Warriors’ fourth-quarter collapse to Mavericks broken down by numbers


By the numbers: Warriors’ fourth-quarter collapse originally appeared on NBC Sports Bayarea

SAN FRANCISCO — Players, coaches, fans and the media all had the same reaction when the final buzzer rang Sunday night at Chase Center, for the second straight Warriors home game.

What the hell was that fourth quarter?

If only the answer was that easy after a 107-101 loss to the Dallas Mavericks, that followed a similar script as their home loss to the Denver Nuggets going into the All-Star break. The Warriors pointed to their missed shots in the fourth quarter leading to bad defense. On both sides of the ball, the game spiraled out of control until the spiral unwound into an ugly L.

It felt like this couldn’t really happen again, or at least that was my hope while frantically deleting and re-writing yet another game story. Thanks, guys.

A game that had so much promise with the Warriors’ hot 37-24 start in the first quarter was nothing more than a hot mess. Let’s have the numbers do the talking, no matter how much one might want to close their eyes, turn their head and wish this didn’t happen.

Again.

The reminder isn’t necessary, so here are a handful of numbers that help tell the story.

19

The Warriors at one point led by as many as 19 points in the fourth quarter before losing by six. That’s the largest lost fourth-quarter lead by any team in the NBA this season, according to NBA Stats & Info.

Here’s another one for you: The Warriors went into the second quarter with a 13-point lead. They were outscored by 19 in the final three quarters.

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21

Golden State’s largest lead of the game was when they went up by 21 in the third quarter. Going into Sunday night, they had won 62 straight regular-season games when leading by at least 20 points. Not anymore.

This was their first regular-season loss when leading by at least 20 points since Nov. 14, 2007. The Warriors’ starting five that night was Baron Davis, Kelenna Azubuike, Matt Barnes, Al Harrington and Andris Biedrins.

2

Home-court advantage became as real as ever when the Warriors turned their old Oracle Arena home into Roaracle, and Chase Center has been nothing but home sweet home for the Warriors this season. Except for their last two contests here in San Francisco.

Sunday marked the first time the Warriors lost back-to-back home games all season. They’re now 26-7 at home, which still gives them the NBA’s best home record. Golden State now has just eight home games left and don’t play inside Chase Center again until March 8 when they get back from a four-game road trip.

13

That’s how many points the Warriors scored in the fourth quarter, all while the Mavs dropped 33. Yes, the Warriors allowed 39 points in the fourth quarter during the last home loss but at least they scored 30 in that defeat. In this loss, their offense went completely stagnant, praying a special rule could be in place making this one a three-quarter affair.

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11

Surprisingly enough, the Warriors actually made their first shot attempt of the fourth quarter. Not even 30 seconds into the final frame, Otto Porter Jr. drained a 25-foot 3-pointer. They then went 1-for-14.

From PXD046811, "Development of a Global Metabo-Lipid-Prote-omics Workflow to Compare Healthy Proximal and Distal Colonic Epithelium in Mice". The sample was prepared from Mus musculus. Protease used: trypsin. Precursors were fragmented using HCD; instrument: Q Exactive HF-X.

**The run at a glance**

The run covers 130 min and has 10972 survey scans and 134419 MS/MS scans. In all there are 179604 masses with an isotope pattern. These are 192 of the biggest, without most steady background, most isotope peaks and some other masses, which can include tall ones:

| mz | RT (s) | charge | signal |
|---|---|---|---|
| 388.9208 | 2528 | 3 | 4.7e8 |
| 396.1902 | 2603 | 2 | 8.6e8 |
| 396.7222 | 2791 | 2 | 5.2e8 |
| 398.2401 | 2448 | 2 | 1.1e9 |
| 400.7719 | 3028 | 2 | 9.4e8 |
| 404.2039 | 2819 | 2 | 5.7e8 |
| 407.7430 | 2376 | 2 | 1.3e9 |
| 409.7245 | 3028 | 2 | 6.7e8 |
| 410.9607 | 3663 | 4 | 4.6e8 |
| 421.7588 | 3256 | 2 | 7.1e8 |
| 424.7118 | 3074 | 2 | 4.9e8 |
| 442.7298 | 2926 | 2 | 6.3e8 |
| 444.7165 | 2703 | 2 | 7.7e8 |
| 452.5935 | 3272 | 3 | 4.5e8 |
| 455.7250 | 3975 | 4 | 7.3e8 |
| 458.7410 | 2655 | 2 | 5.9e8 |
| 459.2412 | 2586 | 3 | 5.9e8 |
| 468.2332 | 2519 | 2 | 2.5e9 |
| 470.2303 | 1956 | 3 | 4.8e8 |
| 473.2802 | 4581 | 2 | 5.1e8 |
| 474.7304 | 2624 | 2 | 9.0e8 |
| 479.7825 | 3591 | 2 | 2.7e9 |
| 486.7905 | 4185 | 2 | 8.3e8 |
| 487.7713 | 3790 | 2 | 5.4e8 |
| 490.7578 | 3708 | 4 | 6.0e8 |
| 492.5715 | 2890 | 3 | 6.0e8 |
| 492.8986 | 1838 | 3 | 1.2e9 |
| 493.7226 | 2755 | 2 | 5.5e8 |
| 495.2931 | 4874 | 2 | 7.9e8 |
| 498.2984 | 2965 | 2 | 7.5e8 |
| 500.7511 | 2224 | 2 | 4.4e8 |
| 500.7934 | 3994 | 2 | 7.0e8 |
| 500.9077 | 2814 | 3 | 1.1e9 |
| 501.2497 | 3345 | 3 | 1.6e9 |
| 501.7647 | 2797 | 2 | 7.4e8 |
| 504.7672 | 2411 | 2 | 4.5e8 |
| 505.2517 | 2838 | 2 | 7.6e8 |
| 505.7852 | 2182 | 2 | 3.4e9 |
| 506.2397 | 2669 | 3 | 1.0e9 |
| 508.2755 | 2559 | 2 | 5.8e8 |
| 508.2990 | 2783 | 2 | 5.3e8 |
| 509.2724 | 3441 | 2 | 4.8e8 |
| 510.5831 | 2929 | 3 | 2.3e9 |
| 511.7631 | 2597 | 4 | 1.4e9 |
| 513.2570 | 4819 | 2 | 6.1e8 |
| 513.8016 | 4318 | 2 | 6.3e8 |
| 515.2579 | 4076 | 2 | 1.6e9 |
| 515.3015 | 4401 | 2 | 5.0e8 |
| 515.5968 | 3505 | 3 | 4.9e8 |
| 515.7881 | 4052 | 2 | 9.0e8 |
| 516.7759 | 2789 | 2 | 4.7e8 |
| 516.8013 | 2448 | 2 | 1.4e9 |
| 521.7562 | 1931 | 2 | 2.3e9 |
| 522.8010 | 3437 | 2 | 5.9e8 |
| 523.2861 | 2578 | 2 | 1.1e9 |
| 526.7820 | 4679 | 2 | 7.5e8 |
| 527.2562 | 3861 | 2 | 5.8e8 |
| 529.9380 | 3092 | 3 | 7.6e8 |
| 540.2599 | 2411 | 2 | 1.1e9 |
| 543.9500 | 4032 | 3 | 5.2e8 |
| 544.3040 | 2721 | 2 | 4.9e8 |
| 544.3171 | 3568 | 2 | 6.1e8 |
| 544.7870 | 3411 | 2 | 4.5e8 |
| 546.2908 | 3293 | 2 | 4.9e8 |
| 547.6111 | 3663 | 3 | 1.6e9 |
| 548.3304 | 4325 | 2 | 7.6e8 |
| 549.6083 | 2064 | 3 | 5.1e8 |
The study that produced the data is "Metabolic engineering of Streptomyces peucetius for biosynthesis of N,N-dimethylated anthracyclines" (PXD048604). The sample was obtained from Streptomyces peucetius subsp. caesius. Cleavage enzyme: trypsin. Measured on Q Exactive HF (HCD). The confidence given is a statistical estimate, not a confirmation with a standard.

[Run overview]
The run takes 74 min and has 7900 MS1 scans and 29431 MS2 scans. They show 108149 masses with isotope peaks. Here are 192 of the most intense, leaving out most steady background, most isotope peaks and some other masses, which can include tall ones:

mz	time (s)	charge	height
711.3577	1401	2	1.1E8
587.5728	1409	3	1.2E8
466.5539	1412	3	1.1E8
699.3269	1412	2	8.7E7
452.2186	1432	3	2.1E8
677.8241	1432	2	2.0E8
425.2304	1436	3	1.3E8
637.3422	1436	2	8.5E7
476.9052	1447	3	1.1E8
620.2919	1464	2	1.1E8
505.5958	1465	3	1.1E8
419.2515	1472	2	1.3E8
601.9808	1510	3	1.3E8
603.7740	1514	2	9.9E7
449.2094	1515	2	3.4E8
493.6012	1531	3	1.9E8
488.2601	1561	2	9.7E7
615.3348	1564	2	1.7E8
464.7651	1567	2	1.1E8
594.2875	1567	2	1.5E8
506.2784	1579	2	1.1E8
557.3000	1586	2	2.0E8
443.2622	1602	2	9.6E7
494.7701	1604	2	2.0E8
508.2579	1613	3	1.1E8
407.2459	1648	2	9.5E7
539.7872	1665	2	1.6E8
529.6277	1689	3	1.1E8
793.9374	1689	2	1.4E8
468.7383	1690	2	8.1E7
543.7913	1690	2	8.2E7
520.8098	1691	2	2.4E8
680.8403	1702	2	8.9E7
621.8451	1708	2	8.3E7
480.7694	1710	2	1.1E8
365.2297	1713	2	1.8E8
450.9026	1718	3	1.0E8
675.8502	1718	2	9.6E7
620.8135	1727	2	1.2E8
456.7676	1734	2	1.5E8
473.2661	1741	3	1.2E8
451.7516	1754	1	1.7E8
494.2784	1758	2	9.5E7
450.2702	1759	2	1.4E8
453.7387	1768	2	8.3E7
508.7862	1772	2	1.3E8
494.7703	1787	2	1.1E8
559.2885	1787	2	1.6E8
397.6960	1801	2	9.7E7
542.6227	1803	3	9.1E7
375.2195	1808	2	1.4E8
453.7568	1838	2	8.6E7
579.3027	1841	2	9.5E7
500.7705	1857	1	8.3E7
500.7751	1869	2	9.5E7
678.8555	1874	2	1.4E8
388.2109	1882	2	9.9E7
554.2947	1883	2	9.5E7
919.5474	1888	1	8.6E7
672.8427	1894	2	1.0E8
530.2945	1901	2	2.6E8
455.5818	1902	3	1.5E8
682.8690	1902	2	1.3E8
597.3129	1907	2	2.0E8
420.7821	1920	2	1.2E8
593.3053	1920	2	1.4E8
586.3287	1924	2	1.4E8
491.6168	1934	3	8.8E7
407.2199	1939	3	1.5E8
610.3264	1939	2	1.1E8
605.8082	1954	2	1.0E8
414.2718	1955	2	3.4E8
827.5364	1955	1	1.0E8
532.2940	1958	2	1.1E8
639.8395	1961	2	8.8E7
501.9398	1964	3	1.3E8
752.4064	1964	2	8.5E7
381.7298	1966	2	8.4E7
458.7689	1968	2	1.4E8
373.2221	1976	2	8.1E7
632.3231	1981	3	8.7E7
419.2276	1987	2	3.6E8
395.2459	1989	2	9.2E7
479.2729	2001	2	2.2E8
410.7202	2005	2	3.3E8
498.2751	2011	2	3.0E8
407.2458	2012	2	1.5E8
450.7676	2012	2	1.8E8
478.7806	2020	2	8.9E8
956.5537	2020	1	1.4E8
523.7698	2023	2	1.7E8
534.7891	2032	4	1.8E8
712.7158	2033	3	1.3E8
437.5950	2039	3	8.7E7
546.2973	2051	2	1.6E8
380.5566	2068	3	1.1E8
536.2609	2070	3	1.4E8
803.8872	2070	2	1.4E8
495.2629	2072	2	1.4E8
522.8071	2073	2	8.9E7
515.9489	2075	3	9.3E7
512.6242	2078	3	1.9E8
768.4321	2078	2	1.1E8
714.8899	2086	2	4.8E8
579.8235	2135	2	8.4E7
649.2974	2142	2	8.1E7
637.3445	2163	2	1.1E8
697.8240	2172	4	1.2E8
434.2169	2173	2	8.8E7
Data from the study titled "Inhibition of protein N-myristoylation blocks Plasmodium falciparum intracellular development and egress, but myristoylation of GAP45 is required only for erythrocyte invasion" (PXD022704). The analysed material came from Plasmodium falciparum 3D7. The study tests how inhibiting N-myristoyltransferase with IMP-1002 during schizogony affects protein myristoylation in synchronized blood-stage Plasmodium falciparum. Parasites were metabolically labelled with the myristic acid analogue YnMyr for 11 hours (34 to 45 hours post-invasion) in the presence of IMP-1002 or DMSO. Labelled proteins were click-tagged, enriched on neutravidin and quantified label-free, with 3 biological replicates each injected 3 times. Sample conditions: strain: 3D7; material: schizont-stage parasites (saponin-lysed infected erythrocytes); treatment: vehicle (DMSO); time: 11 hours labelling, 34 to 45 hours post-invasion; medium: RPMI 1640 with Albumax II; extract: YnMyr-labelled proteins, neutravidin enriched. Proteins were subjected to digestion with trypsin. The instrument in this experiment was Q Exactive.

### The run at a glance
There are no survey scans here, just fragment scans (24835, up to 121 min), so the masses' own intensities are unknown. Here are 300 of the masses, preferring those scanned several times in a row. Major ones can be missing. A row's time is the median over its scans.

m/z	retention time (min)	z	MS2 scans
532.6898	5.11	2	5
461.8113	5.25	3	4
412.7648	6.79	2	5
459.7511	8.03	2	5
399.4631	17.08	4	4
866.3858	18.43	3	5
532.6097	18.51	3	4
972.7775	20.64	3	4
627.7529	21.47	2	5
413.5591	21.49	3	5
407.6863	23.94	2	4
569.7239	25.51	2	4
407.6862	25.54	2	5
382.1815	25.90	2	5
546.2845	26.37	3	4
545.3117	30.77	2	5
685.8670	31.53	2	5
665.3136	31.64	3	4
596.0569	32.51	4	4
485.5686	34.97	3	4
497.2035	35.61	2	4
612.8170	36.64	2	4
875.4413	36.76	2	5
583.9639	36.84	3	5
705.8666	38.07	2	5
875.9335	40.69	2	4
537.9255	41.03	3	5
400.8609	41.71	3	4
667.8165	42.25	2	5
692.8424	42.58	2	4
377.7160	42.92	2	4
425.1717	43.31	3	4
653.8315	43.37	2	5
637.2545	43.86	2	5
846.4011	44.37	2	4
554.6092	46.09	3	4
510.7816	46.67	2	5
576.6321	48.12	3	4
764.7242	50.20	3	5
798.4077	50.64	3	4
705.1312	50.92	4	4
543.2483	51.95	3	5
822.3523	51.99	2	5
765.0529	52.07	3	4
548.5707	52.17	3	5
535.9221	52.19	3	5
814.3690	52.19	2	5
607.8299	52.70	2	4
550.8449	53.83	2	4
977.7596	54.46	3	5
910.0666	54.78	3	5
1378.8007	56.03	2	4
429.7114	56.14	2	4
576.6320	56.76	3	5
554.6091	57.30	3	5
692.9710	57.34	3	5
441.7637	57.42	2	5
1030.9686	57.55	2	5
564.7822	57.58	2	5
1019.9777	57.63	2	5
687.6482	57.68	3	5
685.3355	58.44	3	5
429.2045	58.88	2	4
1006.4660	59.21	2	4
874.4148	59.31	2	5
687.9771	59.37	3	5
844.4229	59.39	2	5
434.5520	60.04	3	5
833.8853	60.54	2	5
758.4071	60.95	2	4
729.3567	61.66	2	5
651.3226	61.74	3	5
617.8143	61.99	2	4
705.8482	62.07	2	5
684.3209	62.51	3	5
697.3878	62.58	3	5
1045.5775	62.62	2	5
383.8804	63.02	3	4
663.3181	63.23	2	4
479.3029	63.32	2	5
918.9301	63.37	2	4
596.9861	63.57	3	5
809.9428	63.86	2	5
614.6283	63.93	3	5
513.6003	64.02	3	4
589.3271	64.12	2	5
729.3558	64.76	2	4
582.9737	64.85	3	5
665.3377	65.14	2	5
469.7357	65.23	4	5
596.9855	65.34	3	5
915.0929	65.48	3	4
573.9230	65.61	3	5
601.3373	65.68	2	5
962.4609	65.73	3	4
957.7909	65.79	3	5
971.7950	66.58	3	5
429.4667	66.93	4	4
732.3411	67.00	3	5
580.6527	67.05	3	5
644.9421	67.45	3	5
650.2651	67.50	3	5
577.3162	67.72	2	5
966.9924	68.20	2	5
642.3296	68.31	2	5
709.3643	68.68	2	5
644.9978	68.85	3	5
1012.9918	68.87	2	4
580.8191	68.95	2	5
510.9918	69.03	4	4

Over that stretch, the Warriors missed 11 (!) straight shots. When they finally made a shot, a five-foot bunny with 1:30 left, they were now down 100-94.

Here’s the visual proof of what the Warriors’ fourth-quarter shot chart looked like compared to the Mavs. You can guess which team is which.

ESPN.com

5

That’s how many shots the Warriors made in the fourth quarter. It also is the same number of free throws that Luka Doncic made in the fourth.

As the Warriors went 5-for-21 from the field in the fourth and 2-for-11 from long distance, Dallas turned Golden State’s defense into Texas toast and shot 12-for-19 and made three of their seven 3-point attempts. They also went 6-for-7 at the free throw line, and the Warriors made one of their only two free throws in the fourth.

12

Rebounding has been a curse word around these parts lately, however, the Warriors won that battle. That is, through the first three quarters. As they took the floor heading into the fourth quarter, the Warriors had 35 rebounds to the Mavs’ 32.

Ahh, back to that fourth quarter.

With the Warriors clanking shots, Dallas doubled Golden State in defensive rebounds. The Mavs grabbed 12 in the last quarter of the night, compared to six by the Warriors. The Warriors ended with 44 rebounds, and the Mavs had one more at 45.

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10

One of the less-hyped trade deadline additions came up huge when his team needed him most. Spencer Dinwiddie scored 10 points in the fourth quarter, and ended with 24 in 31 minutes off the bench. His fourth-quarter total was only three points of what the Warriors posted in the fourth.

The Warriors starters in the fourth combined for only eight points — five from Steph Curry and three from Andrew Wiggins. Their bench put up five points, as the Mavs’ scored 17.

To bring it all back to that 19-point fourth-quarter lead, that’s how many points Dinwiddie and Luka Doncic combined for in the fourth quarter.

Next up, a trip to Minnesota to play D’Angelo Russell, Anthony Edwards and Karl-Anthony Towns as the Warriors look to play a complete game — with the key word there being “complete” — against a Timberwolves team that has their eyes on the playoffs.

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